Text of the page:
Why were these Academy Award winners and nominees so unlikely?
Because they’d never done any acting before that one big role.
Hudson auditioned for the 2004 season of American Idol, having spent a few months as a singer in a stage show on a cruise ship. She ultimately finished the reality competition in seventh place, but in 2006 she was cast as Effie in the 2006 film adaptation of the Broadway musical Dreamgirls. Playing a founding member of a ‘60s girl group who’s later kicked out of the act, Hudson was cast for her ability to belt out the show’s signature song, “And I Am Telling You I’m Not Going.” It was the first professional acting of Hudson’s life, but the performance won her the Academy Award for Best Supporting Actress.
For his 1950s-set drama about an alcoholic jazz saxophonist, ‘Round Midnight, writer-director Bertrand Tavernier wanted authenticity, and that meant hiring real jazz musicians for the major roles. Pianist Herbie Hancock plays a role (and scored the film), but in the lead role of Dale Turner, Tavernier went against producers’ wishes and cast saxophonist Dexter Gordon, who, apart from a few bit parts playing the saxophone in a handful of foreign films, had never done any acting. For his trouble, Gordon earned an Academy Award nomination for Best Actor in 1987. (He lost to Paul Newman in The Color of Money.)
Catalina Sandino Moreno
After studying advertising at a college in Bogota, Colombia, Catalina Sandino Moreno decided she wanted to be an actress. She enrolled at an acting school right around the time when the filmmakers behind Maria, Full of Grace, a movie about a young woman who becomes a drug mule, put out an open call for the title role. Moreno went to the casting call, and beat out more than 900 other Colombian actresses for the role—her first role, in anything, ever. In 2005, Moreno was nominated for Best Actress at the Academy Awards, the second nomination in history for a role performed in Spanish. (Sandino didn’t win—it was awarded to Hilary Swank for Million Dollar Baby.)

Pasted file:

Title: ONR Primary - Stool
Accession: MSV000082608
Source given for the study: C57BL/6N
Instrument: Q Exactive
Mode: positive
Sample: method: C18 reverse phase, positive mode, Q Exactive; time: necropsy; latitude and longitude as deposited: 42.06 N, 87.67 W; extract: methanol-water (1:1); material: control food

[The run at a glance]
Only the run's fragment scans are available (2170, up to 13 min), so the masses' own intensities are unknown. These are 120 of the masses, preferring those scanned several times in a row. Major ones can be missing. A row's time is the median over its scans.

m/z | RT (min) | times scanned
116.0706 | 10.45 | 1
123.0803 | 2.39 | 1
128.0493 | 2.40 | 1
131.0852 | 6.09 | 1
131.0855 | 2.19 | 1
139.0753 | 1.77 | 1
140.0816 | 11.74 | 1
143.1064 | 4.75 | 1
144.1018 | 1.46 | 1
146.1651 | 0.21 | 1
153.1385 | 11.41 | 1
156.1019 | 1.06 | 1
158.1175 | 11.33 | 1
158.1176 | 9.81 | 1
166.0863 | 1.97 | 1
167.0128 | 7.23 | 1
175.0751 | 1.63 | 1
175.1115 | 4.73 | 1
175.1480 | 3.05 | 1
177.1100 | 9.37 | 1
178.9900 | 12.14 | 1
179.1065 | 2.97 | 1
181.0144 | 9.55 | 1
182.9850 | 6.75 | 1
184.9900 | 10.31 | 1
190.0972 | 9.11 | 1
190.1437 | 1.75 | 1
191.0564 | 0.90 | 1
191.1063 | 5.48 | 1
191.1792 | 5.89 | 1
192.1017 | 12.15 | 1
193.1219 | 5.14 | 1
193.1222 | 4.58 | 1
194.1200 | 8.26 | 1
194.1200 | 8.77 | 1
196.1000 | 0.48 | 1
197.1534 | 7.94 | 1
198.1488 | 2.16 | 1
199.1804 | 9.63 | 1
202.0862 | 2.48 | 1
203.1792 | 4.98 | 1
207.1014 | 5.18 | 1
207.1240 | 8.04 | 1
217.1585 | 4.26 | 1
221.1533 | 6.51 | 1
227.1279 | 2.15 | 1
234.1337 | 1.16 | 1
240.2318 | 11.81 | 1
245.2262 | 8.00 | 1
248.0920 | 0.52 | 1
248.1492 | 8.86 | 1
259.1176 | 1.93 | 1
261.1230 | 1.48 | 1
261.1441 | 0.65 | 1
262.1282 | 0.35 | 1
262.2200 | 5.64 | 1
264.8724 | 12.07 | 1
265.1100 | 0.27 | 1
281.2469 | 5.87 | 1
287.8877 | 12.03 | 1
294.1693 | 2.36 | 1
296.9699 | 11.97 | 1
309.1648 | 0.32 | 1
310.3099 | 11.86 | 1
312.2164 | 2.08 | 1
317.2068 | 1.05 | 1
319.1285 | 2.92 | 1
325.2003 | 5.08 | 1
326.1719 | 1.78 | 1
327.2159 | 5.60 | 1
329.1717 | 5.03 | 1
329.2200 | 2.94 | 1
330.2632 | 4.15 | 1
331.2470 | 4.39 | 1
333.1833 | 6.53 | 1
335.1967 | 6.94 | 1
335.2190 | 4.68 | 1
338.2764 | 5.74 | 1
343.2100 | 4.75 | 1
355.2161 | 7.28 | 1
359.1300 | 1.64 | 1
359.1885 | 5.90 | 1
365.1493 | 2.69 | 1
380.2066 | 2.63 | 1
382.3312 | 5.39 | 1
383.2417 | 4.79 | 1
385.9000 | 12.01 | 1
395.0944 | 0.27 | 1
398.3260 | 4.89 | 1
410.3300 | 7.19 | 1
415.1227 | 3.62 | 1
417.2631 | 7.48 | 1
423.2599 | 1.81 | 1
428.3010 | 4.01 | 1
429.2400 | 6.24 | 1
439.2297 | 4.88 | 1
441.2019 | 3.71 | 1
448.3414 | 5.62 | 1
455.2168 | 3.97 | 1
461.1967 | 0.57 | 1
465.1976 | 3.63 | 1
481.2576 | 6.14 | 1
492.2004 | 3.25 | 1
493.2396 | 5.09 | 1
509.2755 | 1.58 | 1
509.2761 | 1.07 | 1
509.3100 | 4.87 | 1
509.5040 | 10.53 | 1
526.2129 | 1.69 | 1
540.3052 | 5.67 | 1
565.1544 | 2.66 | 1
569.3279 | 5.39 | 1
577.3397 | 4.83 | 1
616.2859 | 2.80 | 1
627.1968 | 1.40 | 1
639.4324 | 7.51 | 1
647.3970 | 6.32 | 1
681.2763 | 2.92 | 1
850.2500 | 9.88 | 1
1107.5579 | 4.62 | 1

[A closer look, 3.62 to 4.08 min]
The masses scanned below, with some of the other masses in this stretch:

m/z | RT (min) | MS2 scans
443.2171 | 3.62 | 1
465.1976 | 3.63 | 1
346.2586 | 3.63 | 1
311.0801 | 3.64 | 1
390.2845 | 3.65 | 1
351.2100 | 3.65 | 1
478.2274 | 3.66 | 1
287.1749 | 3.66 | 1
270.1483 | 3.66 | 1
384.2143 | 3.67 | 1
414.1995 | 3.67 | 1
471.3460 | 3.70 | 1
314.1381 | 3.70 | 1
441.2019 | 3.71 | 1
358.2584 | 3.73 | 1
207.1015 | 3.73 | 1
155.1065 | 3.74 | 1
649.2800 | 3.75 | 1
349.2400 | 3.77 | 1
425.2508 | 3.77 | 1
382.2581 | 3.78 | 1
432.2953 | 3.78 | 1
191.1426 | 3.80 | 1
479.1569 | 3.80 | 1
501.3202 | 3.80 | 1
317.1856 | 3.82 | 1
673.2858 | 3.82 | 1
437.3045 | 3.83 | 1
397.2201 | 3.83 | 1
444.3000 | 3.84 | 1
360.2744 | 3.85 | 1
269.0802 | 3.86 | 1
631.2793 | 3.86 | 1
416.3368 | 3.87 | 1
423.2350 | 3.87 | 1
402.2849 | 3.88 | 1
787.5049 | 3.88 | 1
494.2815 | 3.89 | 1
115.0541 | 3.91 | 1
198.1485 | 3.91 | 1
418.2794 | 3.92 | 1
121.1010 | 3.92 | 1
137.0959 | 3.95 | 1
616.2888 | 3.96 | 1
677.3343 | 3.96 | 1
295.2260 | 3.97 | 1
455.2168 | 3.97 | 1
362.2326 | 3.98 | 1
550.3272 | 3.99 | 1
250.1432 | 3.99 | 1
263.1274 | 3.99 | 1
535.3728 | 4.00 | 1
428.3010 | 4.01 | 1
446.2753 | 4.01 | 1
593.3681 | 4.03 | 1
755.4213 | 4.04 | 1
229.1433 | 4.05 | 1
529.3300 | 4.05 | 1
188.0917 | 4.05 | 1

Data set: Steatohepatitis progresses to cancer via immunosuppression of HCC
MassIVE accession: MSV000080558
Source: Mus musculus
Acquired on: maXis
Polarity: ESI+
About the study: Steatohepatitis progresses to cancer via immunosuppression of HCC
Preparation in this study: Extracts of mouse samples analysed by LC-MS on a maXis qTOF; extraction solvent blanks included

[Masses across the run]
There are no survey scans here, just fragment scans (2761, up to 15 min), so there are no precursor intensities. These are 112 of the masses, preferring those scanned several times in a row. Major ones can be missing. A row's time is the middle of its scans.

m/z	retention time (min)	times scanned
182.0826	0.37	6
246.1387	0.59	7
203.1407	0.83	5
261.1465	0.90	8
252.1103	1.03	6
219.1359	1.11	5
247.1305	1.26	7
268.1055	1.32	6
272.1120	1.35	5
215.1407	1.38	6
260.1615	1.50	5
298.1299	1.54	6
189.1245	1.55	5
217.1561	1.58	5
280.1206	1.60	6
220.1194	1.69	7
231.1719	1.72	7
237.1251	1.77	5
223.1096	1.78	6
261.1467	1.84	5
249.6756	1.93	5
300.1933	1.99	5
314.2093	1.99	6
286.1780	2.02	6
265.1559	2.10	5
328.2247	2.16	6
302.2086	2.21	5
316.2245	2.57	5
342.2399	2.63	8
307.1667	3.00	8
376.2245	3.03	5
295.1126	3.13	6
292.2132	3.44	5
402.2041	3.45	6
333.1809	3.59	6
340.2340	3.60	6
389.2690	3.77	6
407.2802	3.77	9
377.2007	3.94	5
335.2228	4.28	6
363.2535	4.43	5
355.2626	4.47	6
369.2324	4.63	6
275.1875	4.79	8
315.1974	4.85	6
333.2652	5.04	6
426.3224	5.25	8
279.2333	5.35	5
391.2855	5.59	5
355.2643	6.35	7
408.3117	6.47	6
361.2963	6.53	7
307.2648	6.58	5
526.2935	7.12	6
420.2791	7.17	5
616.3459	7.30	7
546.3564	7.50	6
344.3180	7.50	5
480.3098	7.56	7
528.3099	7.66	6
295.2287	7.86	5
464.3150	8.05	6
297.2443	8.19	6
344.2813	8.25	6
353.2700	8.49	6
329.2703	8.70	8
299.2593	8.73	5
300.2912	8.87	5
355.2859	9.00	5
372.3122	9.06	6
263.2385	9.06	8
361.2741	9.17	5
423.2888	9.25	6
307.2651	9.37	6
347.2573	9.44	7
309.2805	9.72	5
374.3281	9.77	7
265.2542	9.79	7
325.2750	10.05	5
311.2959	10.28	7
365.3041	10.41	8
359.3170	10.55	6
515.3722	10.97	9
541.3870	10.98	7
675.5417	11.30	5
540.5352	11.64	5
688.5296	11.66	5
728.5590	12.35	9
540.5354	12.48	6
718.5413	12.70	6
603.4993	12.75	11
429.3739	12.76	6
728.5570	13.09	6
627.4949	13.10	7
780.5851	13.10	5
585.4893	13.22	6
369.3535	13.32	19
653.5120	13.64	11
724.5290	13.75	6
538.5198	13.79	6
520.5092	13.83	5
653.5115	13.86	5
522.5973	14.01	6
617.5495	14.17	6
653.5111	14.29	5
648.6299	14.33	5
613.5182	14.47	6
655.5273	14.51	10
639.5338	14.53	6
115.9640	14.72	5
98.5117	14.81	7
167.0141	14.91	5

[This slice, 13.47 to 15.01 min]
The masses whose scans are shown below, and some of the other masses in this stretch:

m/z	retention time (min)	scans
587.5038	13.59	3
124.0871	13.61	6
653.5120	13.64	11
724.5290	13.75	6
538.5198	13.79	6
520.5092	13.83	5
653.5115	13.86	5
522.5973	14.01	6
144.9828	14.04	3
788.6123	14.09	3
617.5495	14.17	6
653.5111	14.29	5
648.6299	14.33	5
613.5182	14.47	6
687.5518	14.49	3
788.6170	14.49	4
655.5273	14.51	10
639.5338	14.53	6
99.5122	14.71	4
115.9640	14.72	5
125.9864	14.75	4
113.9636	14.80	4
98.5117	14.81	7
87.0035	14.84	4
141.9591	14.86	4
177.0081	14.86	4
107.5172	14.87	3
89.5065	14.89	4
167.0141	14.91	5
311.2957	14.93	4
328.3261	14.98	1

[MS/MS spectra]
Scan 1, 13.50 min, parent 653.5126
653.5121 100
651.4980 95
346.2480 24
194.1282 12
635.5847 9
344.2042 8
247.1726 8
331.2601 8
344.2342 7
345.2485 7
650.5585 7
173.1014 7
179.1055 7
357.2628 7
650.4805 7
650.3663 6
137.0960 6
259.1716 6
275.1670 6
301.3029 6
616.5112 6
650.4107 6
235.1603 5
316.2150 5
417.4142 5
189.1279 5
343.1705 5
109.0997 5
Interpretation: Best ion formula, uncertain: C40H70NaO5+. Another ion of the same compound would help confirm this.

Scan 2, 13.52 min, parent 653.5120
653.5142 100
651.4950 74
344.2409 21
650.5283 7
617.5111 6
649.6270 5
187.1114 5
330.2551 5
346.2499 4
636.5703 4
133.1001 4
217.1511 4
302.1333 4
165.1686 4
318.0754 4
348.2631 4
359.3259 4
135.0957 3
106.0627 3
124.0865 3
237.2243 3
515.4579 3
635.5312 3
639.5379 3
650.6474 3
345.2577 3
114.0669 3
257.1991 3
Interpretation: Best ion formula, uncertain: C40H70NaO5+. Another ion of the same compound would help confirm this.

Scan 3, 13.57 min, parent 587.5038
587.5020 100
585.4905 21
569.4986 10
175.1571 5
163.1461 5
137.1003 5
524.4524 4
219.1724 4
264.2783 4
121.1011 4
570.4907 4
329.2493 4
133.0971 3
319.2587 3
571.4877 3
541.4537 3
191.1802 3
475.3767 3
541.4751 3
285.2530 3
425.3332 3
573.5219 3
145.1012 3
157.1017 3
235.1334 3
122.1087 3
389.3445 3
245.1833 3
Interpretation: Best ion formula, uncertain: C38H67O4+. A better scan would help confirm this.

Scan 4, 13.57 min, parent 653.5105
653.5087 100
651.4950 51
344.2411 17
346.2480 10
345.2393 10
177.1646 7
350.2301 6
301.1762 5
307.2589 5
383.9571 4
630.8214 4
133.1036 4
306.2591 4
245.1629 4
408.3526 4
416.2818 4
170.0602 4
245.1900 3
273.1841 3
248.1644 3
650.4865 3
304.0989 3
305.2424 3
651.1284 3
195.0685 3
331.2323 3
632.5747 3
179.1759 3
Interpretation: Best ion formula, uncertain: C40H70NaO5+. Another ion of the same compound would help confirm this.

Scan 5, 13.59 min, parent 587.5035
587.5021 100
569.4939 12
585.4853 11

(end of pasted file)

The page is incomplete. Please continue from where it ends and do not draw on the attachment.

Russell joined the U.S. Army the day after the attacks on Pearl Harbor. He ultimately became an instructor, and while training in North Carolina in 1944, he handled a defective explosive, which blew up in his hands. Both of Russell’s hands had to be amputated and replaced with hooks. After his discharge, he attended Boston University and starred in an Army training film about the struggles of World War II veterans. Around the same time, acclaimed director William Wyler (Mrs. Miniver, Wuthering Heights) was preparing The Best Years of Our Lives, about World War II veterans trying, to readjust to civilian life. Wyler talked Russell into co-starring as Homer, a sailor who had lost both his hands in combat. To honor Russell, the Academy gave Russell an honorary Oscar for “bringing hope and courage” to veterans. And then, surprisingly, Russell also won the award for Best Supporting Actor. It’s the only time an actor—and a non-professional one at that—won two Oscars for the same role.